If polygamy becomes accepted, and the idea of sexual jealousy disparaged, more people would learn to suppress the feeling: I wonder how many people who are now not polygamists would become so in that case? It cannot be a very high percentage of the population, though.

  • silentsanta

    I am familiar with uncharitable interpretations, and I do apologise as I appear to have implied Ebonmuse was making an argument against polygamy. From the article, I got a vague, general feeling of dismissal of polygamy from the both the phrase I quoted (‘abuses of patriarchy and polygamy’) and also the positive-connotations given to the ‘evolution’ of the definition of marriage, implying progress (where I contend that the exclusion of polygamy from the more recent definitions was actually a negative infringement on liberty).
    The article linked to, while not criticising polygamy, did mention that polygamy raised ‘difficult moral issues’, which I misinterpreted as some sort of reservation. Perhaps partly because the article went on to talk about ‘consenting adults’ (which I don’t see as morally difficult) and then child abuse and rape (again, not morally difficult), so I was left to wonder what the ‘difficult moral issues’ actually were. In retrospect, I see he was probably talking about determining consent and competence.

    I was far from certain of Ebonmuse’s intentions, and this was why I intoduced my post ‘I disagree with your wording’, because I wasn’t certain whether I disagreed with his intent, and I have agreed with so many of Ebonmuse’s positions in the past. To me, the plain word ‘polygamy’ in that phrase just seemed wrong without an additional qualifier.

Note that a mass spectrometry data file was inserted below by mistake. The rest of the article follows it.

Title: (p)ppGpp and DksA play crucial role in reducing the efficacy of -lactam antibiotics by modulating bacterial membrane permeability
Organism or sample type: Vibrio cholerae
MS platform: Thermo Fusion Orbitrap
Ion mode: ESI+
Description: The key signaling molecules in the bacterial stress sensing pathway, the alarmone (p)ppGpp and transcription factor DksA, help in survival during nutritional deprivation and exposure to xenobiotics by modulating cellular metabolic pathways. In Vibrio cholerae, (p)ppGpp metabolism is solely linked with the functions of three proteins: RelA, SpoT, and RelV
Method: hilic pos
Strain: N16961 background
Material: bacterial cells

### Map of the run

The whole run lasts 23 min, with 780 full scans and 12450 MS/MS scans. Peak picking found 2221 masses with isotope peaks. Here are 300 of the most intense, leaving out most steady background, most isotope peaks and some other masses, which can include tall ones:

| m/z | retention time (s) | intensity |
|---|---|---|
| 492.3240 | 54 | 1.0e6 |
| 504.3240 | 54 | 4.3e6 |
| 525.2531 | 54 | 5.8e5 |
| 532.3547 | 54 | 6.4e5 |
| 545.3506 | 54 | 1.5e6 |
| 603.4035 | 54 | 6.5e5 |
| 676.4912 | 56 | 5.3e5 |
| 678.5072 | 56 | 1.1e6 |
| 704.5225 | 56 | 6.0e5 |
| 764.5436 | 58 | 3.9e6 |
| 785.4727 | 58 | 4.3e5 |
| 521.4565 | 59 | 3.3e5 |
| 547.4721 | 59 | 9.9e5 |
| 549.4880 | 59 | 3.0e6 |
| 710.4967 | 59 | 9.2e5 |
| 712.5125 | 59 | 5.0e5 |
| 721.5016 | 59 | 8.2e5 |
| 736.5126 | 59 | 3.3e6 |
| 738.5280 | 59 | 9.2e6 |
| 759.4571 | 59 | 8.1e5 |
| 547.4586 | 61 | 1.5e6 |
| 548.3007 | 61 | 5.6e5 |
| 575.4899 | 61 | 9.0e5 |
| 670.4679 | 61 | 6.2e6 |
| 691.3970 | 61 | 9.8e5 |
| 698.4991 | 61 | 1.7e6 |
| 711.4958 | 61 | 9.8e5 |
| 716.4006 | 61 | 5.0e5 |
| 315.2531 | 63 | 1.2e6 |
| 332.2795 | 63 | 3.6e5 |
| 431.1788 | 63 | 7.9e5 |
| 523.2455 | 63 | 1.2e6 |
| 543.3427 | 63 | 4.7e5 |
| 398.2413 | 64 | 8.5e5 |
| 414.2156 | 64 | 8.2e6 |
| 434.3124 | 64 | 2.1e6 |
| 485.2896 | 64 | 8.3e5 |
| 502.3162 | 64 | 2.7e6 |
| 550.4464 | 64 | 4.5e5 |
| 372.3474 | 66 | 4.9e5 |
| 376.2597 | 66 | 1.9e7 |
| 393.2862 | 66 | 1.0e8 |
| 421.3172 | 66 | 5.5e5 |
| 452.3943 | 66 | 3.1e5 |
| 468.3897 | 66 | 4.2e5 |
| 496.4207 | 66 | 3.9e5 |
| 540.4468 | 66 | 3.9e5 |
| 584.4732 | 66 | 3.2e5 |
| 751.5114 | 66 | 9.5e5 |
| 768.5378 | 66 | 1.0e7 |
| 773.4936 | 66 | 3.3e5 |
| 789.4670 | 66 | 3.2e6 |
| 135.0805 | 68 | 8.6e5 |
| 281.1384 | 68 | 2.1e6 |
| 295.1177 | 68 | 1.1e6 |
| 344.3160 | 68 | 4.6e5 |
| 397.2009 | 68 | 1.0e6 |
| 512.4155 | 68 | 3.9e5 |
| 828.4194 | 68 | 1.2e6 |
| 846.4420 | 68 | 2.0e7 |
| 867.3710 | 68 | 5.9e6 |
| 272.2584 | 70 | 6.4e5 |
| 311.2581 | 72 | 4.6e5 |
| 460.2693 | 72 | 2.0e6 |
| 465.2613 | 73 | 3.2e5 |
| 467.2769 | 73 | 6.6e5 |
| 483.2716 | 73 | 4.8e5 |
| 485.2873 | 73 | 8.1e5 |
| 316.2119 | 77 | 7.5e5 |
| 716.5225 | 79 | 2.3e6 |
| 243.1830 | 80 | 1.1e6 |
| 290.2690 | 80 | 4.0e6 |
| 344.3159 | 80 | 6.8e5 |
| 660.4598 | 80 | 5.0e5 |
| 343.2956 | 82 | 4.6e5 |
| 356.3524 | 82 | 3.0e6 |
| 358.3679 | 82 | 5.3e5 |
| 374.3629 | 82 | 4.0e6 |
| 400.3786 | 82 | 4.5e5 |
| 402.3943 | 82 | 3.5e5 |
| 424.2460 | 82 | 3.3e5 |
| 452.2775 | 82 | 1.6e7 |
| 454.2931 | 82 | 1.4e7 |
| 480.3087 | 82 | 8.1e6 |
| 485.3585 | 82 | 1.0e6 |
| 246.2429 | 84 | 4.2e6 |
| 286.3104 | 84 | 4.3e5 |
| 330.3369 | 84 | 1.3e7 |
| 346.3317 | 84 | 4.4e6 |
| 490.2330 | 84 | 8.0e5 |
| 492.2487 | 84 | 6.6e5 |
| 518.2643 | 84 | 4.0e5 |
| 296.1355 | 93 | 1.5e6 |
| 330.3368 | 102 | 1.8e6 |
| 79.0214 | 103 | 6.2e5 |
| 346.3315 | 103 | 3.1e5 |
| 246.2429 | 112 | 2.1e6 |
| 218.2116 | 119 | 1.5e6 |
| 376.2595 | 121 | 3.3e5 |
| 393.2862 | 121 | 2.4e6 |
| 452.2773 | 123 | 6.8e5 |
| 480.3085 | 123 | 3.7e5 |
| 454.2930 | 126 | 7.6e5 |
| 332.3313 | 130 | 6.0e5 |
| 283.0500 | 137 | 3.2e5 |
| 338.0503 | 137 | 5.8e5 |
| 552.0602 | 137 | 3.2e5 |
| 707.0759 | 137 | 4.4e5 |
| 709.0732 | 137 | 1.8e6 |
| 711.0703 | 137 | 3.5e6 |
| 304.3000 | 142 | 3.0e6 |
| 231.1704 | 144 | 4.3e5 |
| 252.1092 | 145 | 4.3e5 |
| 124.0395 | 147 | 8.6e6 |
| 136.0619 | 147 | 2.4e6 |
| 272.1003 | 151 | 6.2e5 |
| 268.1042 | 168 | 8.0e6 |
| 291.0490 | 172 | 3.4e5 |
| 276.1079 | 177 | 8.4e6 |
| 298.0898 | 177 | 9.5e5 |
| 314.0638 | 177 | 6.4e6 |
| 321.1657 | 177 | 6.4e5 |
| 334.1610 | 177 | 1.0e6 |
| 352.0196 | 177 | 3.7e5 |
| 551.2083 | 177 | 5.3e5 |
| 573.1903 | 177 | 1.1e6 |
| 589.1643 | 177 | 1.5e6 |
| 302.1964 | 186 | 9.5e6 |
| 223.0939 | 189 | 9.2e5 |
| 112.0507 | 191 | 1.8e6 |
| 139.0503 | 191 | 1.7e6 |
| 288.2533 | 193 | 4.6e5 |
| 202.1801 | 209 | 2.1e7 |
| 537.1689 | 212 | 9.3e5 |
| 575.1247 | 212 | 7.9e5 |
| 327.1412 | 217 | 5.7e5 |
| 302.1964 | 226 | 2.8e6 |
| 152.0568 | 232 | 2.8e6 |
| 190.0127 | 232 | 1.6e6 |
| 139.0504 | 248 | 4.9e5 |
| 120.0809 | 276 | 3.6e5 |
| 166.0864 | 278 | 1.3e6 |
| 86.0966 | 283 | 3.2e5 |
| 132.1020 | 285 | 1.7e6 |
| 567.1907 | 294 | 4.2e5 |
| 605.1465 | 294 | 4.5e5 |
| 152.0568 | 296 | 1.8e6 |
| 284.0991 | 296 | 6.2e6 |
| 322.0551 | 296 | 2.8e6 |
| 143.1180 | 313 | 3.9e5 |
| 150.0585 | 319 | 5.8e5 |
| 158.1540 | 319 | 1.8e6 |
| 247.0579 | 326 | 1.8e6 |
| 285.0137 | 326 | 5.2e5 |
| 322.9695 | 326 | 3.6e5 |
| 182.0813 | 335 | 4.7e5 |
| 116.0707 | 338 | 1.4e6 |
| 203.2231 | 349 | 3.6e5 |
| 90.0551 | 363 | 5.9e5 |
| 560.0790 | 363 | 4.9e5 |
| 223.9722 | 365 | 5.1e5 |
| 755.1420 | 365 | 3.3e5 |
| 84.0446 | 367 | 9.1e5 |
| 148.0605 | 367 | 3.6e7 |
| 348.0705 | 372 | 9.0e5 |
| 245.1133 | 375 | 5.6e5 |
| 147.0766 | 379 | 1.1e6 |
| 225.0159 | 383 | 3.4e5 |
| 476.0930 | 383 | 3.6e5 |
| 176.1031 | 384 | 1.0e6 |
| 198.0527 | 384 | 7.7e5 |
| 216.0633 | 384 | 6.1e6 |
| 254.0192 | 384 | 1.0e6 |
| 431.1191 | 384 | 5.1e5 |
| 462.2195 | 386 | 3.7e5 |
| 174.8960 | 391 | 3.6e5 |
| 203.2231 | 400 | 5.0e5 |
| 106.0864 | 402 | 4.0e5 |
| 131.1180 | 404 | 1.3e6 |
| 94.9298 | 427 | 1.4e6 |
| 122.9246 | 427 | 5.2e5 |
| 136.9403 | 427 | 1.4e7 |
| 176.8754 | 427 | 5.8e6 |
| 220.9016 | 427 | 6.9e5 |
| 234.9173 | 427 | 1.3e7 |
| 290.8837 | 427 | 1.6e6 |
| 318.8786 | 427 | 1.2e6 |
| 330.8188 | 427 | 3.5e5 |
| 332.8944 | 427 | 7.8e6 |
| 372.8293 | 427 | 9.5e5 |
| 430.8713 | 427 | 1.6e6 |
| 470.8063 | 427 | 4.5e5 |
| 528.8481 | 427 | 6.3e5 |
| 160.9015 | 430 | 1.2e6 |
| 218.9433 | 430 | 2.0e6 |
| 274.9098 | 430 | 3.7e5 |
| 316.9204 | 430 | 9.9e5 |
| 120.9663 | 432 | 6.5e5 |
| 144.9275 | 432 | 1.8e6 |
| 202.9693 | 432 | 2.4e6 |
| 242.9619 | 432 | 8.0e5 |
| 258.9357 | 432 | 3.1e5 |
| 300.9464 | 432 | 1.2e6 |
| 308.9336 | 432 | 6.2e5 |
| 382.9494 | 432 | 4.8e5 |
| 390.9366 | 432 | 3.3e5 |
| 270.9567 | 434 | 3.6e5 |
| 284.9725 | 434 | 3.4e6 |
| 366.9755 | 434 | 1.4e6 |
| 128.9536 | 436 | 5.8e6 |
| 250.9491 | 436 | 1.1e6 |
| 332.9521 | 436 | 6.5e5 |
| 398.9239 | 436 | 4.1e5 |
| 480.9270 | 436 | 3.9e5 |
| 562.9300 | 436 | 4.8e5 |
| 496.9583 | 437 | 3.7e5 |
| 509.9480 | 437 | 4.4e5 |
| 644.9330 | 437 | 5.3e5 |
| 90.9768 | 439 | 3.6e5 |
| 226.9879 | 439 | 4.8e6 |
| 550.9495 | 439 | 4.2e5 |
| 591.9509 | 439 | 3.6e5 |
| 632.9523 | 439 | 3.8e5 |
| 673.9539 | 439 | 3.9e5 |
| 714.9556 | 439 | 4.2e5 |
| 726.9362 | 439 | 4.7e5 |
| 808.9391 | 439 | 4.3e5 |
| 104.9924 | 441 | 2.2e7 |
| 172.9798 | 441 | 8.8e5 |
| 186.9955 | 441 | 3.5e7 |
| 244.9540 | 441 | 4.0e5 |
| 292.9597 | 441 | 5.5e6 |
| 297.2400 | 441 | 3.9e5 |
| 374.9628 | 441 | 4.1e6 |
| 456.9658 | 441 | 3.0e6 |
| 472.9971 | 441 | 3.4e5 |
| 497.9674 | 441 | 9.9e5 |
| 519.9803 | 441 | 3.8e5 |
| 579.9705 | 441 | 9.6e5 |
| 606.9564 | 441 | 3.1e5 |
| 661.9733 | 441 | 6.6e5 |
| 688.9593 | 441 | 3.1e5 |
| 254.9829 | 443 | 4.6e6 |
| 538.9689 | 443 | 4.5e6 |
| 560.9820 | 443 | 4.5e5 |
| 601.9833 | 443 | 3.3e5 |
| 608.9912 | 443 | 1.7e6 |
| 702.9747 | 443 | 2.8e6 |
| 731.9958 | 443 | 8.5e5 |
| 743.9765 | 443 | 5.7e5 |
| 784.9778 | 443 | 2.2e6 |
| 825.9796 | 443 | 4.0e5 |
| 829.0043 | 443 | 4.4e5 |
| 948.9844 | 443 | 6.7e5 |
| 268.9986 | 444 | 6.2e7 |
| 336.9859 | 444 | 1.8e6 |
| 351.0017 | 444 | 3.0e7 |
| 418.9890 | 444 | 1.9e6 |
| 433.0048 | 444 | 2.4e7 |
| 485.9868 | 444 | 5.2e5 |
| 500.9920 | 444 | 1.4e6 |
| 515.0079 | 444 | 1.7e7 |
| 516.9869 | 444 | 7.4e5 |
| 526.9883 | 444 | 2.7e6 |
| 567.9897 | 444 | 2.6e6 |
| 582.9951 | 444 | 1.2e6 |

• Wedge

    Perhaps something to keep in mind is the difference between polygamy and what the Bible is talking about–polygyny. Consentual polyamory or polygamy is about relationships between more than two people without specifying gender or implying the historical view of women as property.

    The Bible examples, and the most common religious examples brought up, take for granted that it will be one man with many wives and include a historical perception of women as property handed from father to husband which was a part of this tradition.

    It is this restricted view, based in the history of relgious/cultural suppression and exploitation of women, that raises the moral reservations with regard to the woman’s consent and lack of equality in the relationship.

    All of which is off-topic to the main point, which is that marriage is not and has never been the simplistic ‘one man, one woman’ institution which is trumpted by the anti-homosexual faction. Marvellous article as usual.

  • Quath

    I have tackled this debate with some Christians. One rebuttal is that God saw polygamy as he saw divorce: needed by man’s sins but not desired. So the counter to this argument is that God takes credit for giving multiple wives to David in 2 Samuel 12:8.

    Some Christians argue that marriage is based on the “one flesh” concept given in Genesis 2:24. However, 1 Corinthians 6:16-17 shows that “one flesh” just means sex since a man becomes “one flesh” with a prostitute.

    Some Christians also claim that God shows disapproval with polygamy in Deuteronomy 17:17. However, this is a command for a king not to have too many wives. The same language is applied to horses and Christians do not think God limited kings to 1 horse.